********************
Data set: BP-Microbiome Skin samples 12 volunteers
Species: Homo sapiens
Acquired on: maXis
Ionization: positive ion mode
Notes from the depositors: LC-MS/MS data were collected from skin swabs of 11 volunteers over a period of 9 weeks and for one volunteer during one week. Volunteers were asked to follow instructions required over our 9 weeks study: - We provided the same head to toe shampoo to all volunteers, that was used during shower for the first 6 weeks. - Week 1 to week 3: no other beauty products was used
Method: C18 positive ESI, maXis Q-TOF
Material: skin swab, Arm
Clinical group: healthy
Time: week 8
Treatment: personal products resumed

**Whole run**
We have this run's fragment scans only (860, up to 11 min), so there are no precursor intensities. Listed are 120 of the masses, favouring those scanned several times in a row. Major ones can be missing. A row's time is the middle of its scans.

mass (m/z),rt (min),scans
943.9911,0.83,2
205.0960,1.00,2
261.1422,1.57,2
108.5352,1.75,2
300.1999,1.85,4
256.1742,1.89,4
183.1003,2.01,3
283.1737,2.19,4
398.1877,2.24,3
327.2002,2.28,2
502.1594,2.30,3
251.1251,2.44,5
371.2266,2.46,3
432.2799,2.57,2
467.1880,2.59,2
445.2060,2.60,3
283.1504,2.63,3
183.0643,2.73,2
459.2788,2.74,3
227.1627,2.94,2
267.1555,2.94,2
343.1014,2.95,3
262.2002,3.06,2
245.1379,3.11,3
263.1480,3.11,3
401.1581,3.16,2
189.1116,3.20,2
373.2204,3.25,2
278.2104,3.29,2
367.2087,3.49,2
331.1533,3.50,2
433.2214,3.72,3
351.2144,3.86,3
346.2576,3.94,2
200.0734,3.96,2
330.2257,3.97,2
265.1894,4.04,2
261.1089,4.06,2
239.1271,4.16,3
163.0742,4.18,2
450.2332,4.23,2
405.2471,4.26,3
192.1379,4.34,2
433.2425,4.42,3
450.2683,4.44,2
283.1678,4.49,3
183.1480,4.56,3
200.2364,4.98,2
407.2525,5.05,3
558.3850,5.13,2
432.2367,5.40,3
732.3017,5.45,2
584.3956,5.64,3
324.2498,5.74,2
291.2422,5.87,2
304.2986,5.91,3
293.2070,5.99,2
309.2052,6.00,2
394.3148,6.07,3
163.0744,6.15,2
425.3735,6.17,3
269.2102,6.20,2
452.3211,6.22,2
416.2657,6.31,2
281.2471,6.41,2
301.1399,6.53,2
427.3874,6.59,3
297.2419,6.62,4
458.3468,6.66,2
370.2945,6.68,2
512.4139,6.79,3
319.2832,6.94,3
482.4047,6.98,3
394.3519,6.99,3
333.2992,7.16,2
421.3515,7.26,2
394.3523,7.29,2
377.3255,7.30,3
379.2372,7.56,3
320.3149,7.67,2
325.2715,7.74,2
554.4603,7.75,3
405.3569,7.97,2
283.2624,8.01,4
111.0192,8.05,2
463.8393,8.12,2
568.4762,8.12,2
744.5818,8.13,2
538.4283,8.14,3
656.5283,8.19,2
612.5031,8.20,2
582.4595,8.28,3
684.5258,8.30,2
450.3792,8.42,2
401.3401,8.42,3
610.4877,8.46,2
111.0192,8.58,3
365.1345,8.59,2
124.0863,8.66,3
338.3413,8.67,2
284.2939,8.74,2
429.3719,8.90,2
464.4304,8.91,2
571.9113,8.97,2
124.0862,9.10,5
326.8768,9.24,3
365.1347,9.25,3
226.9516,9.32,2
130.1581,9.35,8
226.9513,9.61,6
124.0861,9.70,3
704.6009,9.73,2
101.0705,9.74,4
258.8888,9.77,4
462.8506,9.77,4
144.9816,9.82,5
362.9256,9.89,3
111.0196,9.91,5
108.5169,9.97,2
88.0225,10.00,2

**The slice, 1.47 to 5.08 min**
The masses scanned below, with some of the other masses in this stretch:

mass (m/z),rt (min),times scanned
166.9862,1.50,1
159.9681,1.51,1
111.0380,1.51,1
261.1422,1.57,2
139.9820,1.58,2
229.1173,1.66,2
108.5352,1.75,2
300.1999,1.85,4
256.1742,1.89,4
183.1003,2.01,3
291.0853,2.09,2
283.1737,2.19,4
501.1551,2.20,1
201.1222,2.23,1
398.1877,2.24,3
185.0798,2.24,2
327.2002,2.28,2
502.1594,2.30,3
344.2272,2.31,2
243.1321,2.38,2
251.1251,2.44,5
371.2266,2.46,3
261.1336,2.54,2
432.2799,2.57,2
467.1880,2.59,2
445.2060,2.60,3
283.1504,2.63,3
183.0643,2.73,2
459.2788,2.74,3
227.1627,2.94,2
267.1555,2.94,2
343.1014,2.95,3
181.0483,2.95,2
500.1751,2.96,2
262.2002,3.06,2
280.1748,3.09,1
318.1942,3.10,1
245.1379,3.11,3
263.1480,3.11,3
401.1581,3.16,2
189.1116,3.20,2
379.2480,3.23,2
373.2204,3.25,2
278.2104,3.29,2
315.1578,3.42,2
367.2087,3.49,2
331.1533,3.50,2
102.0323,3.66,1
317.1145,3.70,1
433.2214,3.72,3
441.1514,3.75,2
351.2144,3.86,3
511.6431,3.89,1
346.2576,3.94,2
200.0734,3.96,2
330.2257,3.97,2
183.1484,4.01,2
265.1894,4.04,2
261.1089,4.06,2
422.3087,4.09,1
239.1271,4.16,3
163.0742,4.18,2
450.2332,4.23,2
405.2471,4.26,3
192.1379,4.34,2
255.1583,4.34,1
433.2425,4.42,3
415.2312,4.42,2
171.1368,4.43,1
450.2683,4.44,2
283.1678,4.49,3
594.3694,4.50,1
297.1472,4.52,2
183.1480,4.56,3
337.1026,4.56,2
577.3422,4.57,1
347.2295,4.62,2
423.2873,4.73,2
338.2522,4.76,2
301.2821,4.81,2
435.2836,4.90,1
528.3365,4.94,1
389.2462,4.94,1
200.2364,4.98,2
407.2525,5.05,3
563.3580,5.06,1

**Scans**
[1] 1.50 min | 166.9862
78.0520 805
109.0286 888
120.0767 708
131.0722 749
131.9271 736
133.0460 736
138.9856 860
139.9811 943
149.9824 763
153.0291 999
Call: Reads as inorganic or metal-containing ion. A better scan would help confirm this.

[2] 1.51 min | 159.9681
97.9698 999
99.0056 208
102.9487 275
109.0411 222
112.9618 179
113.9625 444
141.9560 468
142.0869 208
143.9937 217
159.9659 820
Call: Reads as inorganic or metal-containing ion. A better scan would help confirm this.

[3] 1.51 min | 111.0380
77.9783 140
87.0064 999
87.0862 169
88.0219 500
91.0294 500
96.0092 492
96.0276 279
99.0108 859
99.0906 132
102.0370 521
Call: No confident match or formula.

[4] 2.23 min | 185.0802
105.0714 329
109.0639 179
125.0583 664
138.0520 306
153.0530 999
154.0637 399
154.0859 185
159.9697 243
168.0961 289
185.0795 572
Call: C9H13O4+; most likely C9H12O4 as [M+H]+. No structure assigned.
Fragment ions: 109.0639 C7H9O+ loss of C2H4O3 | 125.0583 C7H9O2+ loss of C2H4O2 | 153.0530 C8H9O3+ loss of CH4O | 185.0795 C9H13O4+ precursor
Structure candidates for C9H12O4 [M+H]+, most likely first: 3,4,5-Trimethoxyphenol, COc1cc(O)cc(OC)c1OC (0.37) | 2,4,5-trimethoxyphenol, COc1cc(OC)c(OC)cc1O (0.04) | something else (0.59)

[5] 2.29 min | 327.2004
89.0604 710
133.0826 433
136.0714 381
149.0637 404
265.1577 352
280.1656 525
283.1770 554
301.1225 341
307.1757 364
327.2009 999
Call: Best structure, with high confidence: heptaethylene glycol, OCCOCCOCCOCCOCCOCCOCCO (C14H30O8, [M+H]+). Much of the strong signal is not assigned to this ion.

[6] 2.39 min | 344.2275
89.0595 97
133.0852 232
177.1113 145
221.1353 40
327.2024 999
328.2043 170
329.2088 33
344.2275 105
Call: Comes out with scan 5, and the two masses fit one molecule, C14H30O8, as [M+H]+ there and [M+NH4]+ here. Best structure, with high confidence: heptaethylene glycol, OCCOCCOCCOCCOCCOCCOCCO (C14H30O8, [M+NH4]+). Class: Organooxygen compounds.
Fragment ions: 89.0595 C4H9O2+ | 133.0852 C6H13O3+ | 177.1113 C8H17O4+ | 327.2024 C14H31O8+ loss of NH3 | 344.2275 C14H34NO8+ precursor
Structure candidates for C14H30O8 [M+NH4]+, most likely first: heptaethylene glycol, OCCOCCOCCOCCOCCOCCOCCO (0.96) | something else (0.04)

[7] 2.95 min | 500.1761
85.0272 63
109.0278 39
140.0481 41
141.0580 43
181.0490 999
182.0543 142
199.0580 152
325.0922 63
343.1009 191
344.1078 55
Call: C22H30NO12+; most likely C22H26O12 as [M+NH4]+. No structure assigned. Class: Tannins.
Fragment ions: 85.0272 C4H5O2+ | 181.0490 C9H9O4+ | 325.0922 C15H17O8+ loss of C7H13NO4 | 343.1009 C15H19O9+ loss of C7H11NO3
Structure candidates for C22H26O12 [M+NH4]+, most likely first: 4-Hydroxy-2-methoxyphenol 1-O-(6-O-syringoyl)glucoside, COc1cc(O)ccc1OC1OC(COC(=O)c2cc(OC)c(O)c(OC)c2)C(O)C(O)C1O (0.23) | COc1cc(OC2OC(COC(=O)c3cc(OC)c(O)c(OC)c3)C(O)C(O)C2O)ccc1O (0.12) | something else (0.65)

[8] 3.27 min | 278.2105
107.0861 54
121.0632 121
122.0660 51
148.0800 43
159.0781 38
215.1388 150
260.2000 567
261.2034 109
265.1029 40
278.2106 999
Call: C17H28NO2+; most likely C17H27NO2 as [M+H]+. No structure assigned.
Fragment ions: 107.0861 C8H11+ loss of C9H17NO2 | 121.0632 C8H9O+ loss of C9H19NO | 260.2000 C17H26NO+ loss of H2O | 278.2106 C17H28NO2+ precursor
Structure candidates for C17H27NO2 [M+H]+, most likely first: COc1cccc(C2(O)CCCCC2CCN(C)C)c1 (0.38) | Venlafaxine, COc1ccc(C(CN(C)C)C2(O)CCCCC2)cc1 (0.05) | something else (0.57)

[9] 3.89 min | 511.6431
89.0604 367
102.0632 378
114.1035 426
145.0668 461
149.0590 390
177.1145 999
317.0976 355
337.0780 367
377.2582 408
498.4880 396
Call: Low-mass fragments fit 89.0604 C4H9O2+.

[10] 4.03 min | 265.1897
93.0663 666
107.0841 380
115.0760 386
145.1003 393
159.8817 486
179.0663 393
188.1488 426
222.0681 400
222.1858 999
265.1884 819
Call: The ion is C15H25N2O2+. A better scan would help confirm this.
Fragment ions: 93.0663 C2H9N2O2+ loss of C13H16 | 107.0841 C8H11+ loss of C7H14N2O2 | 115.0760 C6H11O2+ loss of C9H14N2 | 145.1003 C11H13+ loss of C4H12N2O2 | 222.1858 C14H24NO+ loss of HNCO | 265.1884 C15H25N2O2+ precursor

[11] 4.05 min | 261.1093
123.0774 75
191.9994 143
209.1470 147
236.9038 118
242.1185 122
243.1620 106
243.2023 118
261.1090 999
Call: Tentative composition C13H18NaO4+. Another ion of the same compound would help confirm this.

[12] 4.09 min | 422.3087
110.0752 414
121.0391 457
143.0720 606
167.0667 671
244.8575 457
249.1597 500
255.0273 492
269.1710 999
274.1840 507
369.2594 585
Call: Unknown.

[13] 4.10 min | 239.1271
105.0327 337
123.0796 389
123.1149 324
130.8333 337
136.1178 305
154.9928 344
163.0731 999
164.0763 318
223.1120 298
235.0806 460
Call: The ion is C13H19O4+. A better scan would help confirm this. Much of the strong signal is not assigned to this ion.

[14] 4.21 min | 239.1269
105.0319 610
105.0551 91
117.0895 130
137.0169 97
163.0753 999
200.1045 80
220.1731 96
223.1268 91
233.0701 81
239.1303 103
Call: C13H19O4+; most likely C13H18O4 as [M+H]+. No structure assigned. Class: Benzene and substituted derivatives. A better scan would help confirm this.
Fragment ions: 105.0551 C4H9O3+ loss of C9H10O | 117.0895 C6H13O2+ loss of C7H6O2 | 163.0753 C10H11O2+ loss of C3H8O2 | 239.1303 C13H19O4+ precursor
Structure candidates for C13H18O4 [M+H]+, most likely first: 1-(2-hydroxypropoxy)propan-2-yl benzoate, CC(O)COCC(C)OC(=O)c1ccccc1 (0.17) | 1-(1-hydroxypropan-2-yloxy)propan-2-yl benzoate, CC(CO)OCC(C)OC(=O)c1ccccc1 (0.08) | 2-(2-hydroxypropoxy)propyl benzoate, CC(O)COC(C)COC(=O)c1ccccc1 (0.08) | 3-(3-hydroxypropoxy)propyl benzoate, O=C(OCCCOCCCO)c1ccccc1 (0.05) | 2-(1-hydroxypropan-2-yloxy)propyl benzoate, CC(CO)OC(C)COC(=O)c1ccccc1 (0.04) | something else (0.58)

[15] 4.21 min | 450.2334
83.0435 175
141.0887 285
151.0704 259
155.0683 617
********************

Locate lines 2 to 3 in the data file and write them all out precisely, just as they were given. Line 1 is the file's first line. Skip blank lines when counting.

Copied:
Species: Homo sapiens
Acquired on: maXis